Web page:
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Hancock Pass Peaks

Colorado Adventure 2018 | Wednesday & Thursday, August 8-9, 2018

After climbing a few 13ers in the Mosquito Range on Wednesday morning and then stopping for lunch in Buena Vista I headed up the road along Chalk Creek toward St. Elmo into the Sawatch Range again. My plan for Thursday morning was to climb a pair of 12ers from Hancock Pass, but since it was still early in the afternoon I had some time to explore for a little bit before finding a campsite for the night near the pass. I started out by driving up to the Pomeroy Lakes Trailhead since I hadn’t been up to this area in over ten years. When I reached the end of the road I wandered around a little bit and found a nice overlook of Grizzly Gulch. This view brought back memories of the one time I drove to Grizzly Lake and needed to use my winch to make it up there. The overlook area was connected to the ridge of nearby Chrysolite Mountain which looked like a fun climb to the summit, but the weather wasn’t looking too great at this time or I might have tried it. Thankfully, the smoke was finally starting to clear out a little bit as the afternoon clouds and storms moved in, so I was able to get a good view of the surrounding peaks.

A view into the Pomeroy Lakes Basin with Pomeroy Mountain (13,139) to the right of center.

Pomeroy Lakes Basin

Looking the other direction to Chrysolite Mountain (12,830).

Chrysolite Mountain

A pretty nice overlook of Grizzly Lake in Grizzly Gulch with Mount Yale (14,196) on the horizon. Mount Mamma (13,634) is in the spotted light on the right side.

Grizzly Gulch

Chrysolite Mountain & Grizzly Lake

Chrysolite Mountain & Grizzly Lake

After returning to my Jeep I drove back down past the Mary Murphy Mine and then followed the Hancock Lakes Road to its end where I stopped to have dinner before finally driving over Hancock Pass. I must say, I’ve driven over Hancock Pass a number of times in the past, but it was really in rough shape this time. There were some pretty tricky sections to negotiate that definitely required high clearance and low range. The west side of the pass was in a little bit better shape, but there was one big ledge at one of the switchbacks that was trouble. As I was following the Alpine Tunnel Road above Middle Quartz Creek in search of a campsite, it started to rain shortly before sunset. Since I drove a few miles without finding a decent campsite along this road, I turned around and found a spot closer to Hancock Pass in Brittle Silver Basin after dark and went right to bed.

Driving past an old mining structure near the Mary Murphy Mine on the way back down.

Mary Murphy Mine Structure

Headed to the Hancock Lakes Trailhead on the Continental Divide Trail with Sewanee Peak (13,132) above.

Hancock Lakes Road

Nice light on an unnamed peak above the Hancock Lakes Basin.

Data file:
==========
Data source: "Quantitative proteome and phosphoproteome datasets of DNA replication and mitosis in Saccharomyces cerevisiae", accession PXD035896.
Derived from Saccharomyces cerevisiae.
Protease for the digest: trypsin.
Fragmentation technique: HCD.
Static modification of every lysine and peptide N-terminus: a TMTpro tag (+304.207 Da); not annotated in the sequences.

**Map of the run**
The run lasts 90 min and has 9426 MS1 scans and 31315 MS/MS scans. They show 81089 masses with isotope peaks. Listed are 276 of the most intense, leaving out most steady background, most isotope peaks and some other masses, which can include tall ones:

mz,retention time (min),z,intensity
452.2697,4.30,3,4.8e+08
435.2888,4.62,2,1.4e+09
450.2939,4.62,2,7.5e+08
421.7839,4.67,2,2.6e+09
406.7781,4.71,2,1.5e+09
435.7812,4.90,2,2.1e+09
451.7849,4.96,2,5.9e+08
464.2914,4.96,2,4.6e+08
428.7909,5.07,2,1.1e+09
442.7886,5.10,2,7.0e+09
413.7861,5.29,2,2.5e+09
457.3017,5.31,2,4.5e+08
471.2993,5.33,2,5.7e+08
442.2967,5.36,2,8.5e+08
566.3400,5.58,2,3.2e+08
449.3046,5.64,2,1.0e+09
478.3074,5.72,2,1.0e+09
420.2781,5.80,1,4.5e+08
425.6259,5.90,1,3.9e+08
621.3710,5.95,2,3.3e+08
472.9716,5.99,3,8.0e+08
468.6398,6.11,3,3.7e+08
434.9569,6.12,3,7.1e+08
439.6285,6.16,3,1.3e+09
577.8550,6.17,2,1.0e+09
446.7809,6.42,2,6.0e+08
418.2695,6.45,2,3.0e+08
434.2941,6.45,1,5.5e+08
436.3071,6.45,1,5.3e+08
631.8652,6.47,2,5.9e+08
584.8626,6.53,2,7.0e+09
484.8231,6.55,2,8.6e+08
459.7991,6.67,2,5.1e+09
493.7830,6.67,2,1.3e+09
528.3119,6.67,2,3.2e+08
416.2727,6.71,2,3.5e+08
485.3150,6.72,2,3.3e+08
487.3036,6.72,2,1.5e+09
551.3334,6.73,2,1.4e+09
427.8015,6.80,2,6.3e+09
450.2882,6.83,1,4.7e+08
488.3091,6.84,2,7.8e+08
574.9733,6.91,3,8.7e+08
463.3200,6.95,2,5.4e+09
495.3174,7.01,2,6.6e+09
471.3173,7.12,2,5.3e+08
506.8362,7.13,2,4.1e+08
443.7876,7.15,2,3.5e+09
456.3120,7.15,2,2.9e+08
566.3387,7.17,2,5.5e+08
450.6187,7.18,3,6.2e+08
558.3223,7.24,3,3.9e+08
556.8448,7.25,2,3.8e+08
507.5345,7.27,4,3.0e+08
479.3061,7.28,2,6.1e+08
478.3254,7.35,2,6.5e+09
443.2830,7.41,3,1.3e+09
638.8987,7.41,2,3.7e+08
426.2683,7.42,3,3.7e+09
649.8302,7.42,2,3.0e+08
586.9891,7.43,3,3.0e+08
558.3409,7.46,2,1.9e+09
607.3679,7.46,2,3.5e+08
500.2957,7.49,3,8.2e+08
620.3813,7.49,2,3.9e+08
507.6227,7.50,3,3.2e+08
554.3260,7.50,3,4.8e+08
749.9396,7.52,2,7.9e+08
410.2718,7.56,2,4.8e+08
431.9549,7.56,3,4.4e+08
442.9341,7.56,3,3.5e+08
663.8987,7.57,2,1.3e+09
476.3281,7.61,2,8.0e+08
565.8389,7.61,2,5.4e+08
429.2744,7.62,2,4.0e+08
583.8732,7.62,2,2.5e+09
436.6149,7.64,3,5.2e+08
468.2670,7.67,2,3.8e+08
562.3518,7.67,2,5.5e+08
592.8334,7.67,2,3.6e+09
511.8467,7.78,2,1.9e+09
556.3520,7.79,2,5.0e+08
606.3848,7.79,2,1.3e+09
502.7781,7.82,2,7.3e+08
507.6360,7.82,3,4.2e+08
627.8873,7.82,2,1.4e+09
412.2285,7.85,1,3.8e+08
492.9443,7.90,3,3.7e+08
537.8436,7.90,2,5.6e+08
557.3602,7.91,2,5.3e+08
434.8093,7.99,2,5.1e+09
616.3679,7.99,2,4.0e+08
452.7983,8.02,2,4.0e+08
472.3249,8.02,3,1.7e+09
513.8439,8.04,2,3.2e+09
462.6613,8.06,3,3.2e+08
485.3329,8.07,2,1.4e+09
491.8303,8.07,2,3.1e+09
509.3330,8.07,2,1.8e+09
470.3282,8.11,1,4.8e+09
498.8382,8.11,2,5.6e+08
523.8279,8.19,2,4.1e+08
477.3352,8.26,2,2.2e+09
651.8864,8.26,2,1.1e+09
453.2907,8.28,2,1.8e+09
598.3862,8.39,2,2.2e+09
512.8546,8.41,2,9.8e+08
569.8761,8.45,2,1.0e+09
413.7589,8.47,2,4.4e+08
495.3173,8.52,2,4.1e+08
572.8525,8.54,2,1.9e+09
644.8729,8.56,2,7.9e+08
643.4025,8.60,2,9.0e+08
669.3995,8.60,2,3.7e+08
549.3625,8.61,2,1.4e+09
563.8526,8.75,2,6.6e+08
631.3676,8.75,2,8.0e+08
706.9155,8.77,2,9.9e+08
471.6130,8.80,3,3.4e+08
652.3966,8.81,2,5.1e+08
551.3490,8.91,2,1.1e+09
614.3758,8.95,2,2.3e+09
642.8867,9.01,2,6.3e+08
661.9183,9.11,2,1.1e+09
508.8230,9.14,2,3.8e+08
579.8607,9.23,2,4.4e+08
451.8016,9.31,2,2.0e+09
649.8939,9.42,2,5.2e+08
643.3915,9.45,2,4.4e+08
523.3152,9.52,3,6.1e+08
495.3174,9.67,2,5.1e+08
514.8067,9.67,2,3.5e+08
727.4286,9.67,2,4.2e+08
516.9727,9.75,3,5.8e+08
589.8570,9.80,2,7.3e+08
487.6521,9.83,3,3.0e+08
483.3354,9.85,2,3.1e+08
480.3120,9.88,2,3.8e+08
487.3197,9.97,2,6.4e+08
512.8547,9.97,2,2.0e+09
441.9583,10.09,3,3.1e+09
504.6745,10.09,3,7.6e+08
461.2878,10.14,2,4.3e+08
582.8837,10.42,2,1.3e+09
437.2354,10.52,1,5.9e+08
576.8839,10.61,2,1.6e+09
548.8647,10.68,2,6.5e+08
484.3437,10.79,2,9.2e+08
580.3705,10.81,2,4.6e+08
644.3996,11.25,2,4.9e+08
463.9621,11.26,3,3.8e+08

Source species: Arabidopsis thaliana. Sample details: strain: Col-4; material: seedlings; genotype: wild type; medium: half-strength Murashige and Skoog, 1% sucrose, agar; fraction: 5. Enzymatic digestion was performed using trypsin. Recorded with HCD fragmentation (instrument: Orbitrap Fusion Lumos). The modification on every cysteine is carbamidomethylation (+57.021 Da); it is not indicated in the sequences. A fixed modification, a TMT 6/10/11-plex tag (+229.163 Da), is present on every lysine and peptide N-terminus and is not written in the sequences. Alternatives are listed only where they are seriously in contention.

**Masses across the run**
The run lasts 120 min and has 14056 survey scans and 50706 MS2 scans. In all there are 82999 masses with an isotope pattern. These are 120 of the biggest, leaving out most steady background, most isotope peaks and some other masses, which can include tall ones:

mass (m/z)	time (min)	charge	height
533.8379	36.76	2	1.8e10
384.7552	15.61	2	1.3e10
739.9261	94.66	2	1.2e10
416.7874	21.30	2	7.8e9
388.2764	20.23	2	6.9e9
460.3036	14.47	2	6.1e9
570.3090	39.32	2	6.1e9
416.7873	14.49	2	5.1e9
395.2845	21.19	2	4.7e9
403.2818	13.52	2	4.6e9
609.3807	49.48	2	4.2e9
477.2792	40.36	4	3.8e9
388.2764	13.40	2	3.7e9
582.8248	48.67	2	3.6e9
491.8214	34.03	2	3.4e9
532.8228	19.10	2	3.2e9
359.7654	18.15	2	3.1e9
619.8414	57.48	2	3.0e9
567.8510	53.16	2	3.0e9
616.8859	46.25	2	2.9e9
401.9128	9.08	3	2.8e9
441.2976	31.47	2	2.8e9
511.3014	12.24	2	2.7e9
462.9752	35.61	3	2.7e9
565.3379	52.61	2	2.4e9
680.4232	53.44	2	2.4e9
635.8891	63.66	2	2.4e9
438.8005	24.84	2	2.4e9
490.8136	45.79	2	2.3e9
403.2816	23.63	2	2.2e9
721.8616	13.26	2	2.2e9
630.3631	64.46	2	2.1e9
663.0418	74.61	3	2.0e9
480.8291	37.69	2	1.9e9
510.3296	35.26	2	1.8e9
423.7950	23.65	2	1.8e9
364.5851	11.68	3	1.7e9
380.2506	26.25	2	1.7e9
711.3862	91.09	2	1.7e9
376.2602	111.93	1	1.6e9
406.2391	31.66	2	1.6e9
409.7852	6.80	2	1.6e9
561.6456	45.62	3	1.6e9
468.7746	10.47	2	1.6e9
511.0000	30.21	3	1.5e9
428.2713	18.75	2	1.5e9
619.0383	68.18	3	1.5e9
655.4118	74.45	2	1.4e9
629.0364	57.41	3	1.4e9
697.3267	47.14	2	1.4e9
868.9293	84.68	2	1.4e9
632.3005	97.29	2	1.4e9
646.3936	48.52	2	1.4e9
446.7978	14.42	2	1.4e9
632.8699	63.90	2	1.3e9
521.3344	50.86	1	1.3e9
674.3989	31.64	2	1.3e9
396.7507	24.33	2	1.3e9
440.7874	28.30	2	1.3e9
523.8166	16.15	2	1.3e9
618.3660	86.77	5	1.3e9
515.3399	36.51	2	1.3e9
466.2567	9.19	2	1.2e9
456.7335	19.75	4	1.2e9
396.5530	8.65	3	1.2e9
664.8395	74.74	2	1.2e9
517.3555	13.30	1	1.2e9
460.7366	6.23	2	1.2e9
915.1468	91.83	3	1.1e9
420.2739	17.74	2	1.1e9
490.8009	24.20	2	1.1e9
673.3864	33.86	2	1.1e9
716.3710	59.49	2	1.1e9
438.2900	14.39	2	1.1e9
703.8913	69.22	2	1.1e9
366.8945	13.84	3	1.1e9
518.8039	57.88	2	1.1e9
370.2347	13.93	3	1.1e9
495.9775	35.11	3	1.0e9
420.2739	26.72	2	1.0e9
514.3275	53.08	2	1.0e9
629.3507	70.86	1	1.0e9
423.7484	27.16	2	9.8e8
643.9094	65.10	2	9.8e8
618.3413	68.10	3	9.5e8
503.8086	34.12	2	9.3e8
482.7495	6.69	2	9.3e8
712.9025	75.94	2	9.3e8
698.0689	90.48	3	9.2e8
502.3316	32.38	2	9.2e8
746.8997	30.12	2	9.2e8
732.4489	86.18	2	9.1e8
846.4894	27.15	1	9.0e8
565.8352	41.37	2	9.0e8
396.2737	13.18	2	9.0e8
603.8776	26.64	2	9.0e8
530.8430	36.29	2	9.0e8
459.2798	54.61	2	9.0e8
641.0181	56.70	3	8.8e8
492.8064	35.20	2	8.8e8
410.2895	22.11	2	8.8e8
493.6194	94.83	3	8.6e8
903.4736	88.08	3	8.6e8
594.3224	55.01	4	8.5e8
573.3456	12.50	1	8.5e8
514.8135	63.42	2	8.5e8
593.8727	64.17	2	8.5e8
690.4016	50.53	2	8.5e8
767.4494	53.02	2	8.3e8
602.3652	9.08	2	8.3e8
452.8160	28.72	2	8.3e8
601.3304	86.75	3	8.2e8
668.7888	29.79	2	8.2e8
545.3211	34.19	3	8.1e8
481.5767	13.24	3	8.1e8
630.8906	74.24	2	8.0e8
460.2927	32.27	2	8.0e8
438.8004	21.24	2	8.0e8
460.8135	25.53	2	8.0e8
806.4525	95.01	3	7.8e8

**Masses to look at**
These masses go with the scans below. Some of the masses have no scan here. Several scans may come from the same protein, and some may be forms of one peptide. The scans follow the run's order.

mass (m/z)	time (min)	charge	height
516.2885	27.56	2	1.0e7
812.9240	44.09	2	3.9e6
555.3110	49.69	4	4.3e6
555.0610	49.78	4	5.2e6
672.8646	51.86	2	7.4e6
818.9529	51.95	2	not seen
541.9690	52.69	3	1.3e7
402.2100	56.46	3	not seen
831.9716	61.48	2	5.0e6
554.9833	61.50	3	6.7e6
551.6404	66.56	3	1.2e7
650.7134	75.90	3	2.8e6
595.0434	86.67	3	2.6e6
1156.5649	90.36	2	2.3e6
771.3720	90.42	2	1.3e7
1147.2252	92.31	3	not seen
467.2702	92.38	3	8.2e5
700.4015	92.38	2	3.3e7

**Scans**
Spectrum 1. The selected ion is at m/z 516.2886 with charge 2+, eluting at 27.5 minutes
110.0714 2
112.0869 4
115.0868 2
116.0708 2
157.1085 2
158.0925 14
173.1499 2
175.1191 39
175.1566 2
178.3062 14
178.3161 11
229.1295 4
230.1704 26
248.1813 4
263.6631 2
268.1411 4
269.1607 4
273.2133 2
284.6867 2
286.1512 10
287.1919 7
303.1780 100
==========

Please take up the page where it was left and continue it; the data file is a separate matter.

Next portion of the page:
Hancock Lakes Basin

After driving over Hancock Pass and following Middle Quartz Creek down toward Pitkin on the other side, it started to rain.

Dancing For Rain

Nice light at sunset as I followed the old railroad grade.

Railroad Grade in the Rain

A quick stop at the Williams Gulch Water Tank.

Williams Gulch Water Tank

Just a little bit of color above the mountains at sunset.

Fire On The Mountain

On Thursday morning I woke up about an hour before sunrise, packed up my camp and drove back up to Hancock Pass. From the pass I hiked to the summit of Mount Chapman at sunrise and then followed the Continental Divide over to Mount Arps, which is located just above Williams Pass.

Up at Hancock Pass on the Continental Divide before sunrise.

Hancock Pass

As I was hiking to the summit of Mount Chapman at sunrise, I had a good view of Mount Arps along with a number of other unnamed 12ers.

Mount Arps

A hazy view to a sea of peaks over Chalk Creek with Mount Yale in the distance.

Chalk Creek View

It was a pretty easy hike up Mount Chapman from the pass.

Easy Hike Up Chapman

Looking over the ridge in the other direction to Tomichi Pass, Paywell Mountain (12,272) and Granite Mountain (12,598). In June of this year Tomichi Pass was closed indefinitely because of a massive rock slide. I could see the rock slide from up here and it looked pretty bad.

Tomichi Pass & Paywell Mountain

On the summit of Mount Chapman (12,757).

Mount Chapman Summit

Hiking past a rock glacier between Mount Chapman and Mount Arps.

Rock Glacier

On the summit of Mount Arps (12,383) with Tunnel Gulch below.

Mount Arps Summit

Hiking back down to the saddle between Mount Arps and Mount Chapman with Hancock Pass at the upper left.

Mount Chapman

On my way down to Pitkin I stopped to check out the old Sherrod Loop.

Sherrod Loop

After returning to my Jeep at the pass, I drove back down the west side and followed the Alpine Tunnel Road all the way down to Pitkin this time. I had hopes of climbing Fairview Peak (13,214) next, but the road to the trailhead turned out to be pretty sketchy in places and I wasn’t comfortable driving it alone, so I turned around after carefully having to back down the steep and narrow road. I considered parking and hiking from my turnaround point, but it would have been a much longer hike than I was planning and the weather wasn’t looking good enough for it, so I will have to return another time. I returned to Pitkin via a maze of 4×4 roads in Halls Gulch and then took the scenic route over Waunita Pass to US 50. I was originally planning on heading into the San Juan Mountains from here, but at the last minute I decided to stick around the Sawatch for one more day so I could hike Mount Shavano and Tabeguache Peak on Friday morning before the weekend crowds arrived. I headed east over Monarch Pass to find a campsite for the night.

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